B.B. King gets Medal of Freedom
EmptyWASHINGTON -- President Bush on Friday awarded the Presidential Medal of Freedom to a blues guitarist, a baseball star, a scientist and several writers and educators.
The medal is the nation's highest civilian honor, recognizing achievement in public service, science, the arts, education, athletics and other fields. Bush said the recipients were "exceptional individuals who have gained great admiration and respect throughout our country."
-- Ruth Johnson Colvin. The literacy advocate has traveled the globe to help people learn reading and language skills.
-- Norman C. Francis. The president of Xavier University of Louisiana for nearly 40 years, he has also played a lead role in helping the people of the Gulf Coast recover from Hurricane Katrina.
-- Paul Johnson. The historian and journalist was honored for writings that have "captivated and educated people around the world."
-- B.B. King. The singer and guitarist is considered the King of Blues and an American legend.
-- Joshua Lederberg. The Nobel Prize winner for his work in bacterial genetics had also helped develop advanced computer technology, worked with NASA in the search for life on Mars, and been a scientific adviser to national policymakers.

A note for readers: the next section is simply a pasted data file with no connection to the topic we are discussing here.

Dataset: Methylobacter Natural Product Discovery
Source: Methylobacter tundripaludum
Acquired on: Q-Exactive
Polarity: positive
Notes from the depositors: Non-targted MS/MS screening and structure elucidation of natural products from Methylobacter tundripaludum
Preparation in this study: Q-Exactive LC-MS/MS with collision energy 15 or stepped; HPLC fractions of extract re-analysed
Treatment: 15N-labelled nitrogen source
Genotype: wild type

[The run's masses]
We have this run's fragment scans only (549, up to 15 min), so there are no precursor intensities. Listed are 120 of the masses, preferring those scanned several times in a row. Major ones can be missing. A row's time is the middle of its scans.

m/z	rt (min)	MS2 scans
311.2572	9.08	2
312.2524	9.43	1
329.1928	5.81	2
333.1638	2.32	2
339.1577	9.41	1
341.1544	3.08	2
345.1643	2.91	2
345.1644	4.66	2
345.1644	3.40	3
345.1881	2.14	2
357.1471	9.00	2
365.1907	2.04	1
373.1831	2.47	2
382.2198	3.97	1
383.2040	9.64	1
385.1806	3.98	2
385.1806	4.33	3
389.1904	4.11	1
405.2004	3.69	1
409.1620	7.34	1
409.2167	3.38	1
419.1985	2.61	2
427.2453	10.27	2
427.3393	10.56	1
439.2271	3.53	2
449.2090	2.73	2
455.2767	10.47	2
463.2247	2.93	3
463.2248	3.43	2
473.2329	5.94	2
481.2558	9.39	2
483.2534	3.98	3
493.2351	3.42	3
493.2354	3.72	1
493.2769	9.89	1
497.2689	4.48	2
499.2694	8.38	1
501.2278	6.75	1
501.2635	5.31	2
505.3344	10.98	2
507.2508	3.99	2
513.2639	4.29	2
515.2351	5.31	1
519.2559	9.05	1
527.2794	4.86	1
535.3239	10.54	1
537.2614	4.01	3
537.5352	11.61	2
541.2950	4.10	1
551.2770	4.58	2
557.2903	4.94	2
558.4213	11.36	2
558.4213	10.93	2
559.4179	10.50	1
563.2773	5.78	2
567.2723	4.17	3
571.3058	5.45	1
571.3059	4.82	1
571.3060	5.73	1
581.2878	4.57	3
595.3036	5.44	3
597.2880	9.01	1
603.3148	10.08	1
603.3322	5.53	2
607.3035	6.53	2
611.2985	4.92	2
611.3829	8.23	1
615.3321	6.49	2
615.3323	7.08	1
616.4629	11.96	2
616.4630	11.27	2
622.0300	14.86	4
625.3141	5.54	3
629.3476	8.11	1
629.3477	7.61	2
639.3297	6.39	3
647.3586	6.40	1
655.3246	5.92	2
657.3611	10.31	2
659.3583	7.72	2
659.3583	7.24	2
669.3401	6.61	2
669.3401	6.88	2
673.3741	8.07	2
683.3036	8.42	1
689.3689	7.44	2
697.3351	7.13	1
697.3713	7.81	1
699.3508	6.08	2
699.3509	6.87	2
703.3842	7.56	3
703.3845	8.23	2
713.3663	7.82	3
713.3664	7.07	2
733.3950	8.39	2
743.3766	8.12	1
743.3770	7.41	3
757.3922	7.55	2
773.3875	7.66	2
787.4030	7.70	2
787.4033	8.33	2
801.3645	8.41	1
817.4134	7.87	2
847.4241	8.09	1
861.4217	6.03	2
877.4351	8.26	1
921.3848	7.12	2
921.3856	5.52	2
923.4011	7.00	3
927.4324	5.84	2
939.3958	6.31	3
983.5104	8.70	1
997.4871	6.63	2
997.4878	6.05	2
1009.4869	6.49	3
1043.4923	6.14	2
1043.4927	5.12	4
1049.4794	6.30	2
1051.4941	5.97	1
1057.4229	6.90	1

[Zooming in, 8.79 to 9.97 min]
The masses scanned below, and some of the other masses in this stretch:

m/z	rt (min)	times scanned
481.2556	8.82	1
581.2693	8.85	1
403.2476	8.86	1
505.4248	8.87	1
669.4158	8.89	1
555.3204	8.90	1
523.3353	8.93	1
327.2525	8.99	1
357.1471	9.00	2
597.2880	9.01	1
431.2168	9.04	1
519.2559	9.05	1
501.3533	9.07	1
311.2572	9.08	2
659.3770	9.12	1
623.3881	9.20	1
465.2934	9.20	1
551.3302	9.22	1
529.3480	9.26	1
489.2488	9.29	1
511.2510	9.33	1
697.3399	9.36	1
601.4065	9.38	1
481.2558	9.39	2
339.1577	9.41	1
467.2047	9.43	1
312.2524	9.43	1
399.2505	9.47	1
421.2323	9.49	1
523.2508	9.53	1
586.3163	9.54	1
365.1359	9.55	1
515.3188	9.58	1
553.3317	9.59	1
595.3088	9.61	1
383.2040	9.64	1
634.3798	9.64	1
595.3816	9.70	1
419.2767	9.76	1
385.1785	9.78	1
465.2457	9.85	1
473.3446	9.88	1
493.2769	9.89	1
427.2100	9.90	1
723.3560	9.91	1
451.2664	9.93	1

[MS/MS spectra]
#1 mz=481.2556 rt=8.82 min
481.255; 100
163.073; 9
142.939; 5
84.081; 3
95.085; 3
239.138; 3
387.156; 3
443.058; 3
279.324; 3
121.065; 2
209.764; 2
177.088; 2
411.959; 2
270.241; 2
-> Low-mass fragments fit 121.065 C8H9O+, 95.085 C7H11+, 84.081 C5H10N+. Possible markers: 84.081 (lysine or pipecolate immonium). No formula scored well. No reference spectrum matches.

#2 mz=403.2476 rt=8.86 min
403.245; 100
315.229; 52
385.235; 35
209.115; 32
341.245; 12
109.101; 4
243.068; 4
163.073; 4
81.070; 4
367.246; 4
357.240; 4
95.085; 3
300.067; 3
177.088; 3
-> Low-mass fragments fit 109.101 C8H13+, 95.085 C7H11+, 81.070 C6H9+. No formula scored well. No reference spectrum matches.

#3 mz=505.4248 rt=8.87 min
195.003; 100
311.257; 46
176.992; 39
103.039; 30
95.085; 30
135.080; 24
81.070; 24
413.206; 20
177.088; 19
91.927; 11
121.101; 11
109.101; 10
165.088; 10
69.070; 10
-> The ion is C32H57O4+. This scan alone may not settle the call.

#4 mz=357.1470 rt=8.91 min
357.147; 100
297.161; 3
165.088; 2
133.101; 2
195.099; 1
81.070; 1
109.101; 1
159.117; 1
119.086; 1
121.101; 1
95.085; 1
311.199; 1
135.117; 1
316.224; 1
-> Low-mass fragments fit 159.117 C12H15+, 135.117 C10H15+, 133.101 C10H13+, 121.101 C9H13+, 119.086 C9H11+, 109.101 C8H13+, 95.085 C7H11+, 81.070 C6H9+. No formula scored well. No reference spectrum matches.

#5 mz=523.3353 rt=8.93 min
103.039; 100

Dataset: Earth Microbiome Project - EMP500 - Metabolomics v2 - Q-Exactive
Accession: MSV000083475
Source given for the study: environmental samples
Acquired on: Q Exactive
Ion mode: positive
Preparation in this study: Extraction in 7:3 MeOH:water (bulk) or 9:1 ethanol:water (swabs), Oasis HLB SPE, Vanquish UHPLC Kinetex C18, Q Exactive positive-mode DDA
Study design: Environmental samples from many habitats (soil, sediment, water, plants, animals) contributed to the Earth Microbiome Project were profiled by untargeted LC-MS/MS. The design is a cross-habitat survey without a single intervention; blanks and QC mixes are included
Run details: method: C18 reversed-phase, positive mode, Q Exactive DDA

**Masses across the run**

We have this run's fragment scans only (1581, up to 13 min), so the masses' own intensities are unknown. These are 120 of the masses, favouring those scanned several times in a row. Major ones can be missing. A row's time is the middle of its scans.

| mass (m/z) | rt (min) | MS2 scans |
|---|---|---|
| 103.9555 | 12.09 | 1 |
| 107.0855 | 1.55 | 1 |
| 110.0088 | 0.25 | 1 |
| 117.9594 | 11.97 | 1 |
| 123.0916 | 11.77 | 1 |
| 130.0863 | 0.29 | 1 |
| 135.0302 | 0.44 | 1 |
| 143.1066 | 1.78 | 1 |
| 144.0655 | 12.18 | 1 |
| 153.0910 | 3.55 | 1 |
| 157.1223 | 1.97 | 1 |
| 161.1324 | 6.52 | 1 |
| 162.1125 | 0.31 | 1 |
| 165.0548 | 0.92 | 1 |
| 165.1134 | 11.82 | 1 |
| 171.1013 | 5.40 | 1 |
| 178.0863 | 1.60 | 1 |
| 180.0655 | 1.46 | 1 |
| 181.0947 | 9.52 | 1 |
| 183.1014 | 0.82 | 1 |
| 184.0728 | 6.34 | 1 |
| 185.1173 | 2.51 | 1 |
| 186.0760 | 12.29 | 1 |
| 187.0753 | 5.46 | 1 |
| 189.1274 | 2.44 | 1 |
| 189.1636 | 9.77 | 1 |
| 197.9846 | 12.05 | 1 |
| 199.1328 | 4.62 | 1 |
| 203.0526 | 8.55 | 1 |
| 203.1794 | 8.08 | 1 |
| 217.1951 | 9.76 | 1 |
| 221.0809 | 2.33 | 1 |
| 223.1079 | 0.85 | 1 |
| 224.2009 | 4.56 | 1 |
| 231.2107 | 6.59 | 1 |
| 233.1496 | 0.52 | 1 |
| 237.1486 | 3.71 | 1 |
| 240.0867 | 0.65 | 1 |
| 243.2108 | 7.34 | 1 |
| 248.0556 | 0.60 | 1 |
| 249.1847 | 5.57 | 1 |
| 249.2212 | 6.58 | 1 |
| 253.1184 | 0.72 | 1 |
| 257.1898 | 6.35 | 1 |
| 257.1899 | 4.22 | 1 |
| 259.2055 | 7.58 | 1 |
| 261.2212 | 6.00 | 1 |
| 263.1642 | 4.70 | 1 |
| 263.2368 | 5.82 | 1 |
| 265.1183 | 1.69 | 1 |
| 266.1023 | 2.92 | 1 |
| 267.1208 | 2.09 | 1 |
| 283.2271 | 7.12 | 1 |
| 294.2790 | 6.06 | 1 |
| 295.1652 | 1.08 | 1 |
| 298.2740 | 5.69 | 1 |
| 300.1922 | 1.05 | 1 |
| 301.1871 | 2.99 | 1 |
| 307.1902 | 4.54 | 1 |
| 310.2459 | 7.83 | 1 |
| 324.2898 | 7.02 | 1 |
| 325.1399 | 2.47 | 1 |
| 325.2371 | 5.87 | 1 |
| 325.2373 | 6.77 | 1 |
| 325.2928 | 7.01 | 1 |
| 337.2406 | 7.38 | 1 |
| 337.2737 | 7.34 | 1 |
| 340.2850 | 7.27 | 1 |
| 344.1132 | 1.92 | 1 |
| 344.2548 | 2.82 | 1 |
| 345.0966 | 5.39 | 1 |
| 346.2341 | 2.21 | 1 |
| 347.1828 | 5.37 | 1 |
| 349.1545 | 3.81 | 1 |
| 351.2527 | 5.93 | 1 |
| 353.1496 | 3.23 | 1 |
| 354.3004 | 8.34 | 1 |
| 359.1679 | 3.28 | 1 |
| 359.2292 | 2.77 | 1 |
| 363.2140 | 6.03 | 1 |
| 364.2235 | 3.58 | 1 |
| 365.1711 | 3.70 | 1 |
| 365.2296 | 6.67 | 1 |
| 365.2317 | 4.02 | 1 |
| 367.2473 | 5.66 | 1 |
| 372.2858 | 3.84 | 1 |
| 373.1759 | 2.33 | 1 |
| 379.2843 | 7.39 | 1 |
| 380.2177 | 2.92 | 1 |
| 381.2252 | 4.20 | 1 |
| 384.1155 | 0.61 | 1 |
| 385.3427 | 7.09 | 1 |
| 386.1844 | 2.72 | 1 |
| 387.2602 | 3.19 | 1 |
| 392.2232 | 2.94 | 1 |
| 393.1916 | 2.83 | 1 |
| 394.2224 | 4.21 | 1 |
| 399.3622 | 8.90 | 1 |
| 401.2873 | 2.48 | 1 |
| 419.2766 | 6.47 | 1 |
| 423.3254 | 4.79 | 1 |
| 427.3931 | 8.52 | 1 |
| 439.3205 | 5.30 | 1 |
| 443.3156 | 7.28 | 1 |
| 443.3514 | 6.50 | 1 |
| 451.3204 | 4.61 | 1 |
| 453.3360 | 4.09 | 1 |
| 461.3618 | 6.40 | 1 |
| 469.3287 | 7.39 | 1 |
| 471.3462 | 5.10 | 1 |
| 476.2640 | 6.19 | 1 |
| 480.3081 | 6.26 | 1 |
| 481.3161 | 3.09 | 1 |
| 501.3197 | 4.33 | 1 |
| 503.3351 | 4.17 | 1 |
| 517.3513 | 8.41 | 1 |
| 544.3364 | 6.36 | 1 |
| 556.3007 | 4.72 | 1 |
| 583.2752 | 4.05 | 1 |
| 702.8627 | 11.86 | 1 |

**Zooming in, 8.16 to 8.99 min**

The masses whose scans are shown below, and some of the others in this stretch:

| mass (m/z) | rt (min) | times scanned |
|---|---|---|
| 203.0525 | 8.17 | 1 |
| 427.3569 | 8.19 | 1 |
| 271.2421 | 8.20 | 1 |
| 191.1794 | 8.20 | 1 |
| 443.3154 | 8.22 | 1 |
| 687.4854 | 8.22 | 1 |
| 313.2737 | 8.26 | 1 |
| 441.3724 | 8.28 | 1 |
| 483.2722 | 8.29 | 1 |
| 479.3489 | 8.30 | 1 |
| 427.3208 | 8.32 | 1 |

-- David McCullough. The noted author and historian is considered a foremost expert on the American presidency.
-- Norman Y. Mineta. The former transportation secretary, appointed to that job by Bush, became the longest serving person in the position. He also served as a mayor, a congressman and as President Clinton's commerce secretary during his career in public service.
-- John "Buck" O'Neil. The former professional baseball player in the Negro Leagues was the first black coach in Major League Baseball and a co-founder of the Negro Leagues Baseball Museum. He died earlier this year.
-- William Safire. The writer and commentator was honored for polishing the nation's language and elevating the debates of the day.
-- Natan Sharansky. The former prisoner of the Soviet regime, punished at the time for advancing religious liberty and human rights, has continued to champion freedom. He had previously been invited to the White House by Bush to discuss his book, "The Case for Democracy: The Power of Freedom to Overcome Tyranny and Terror."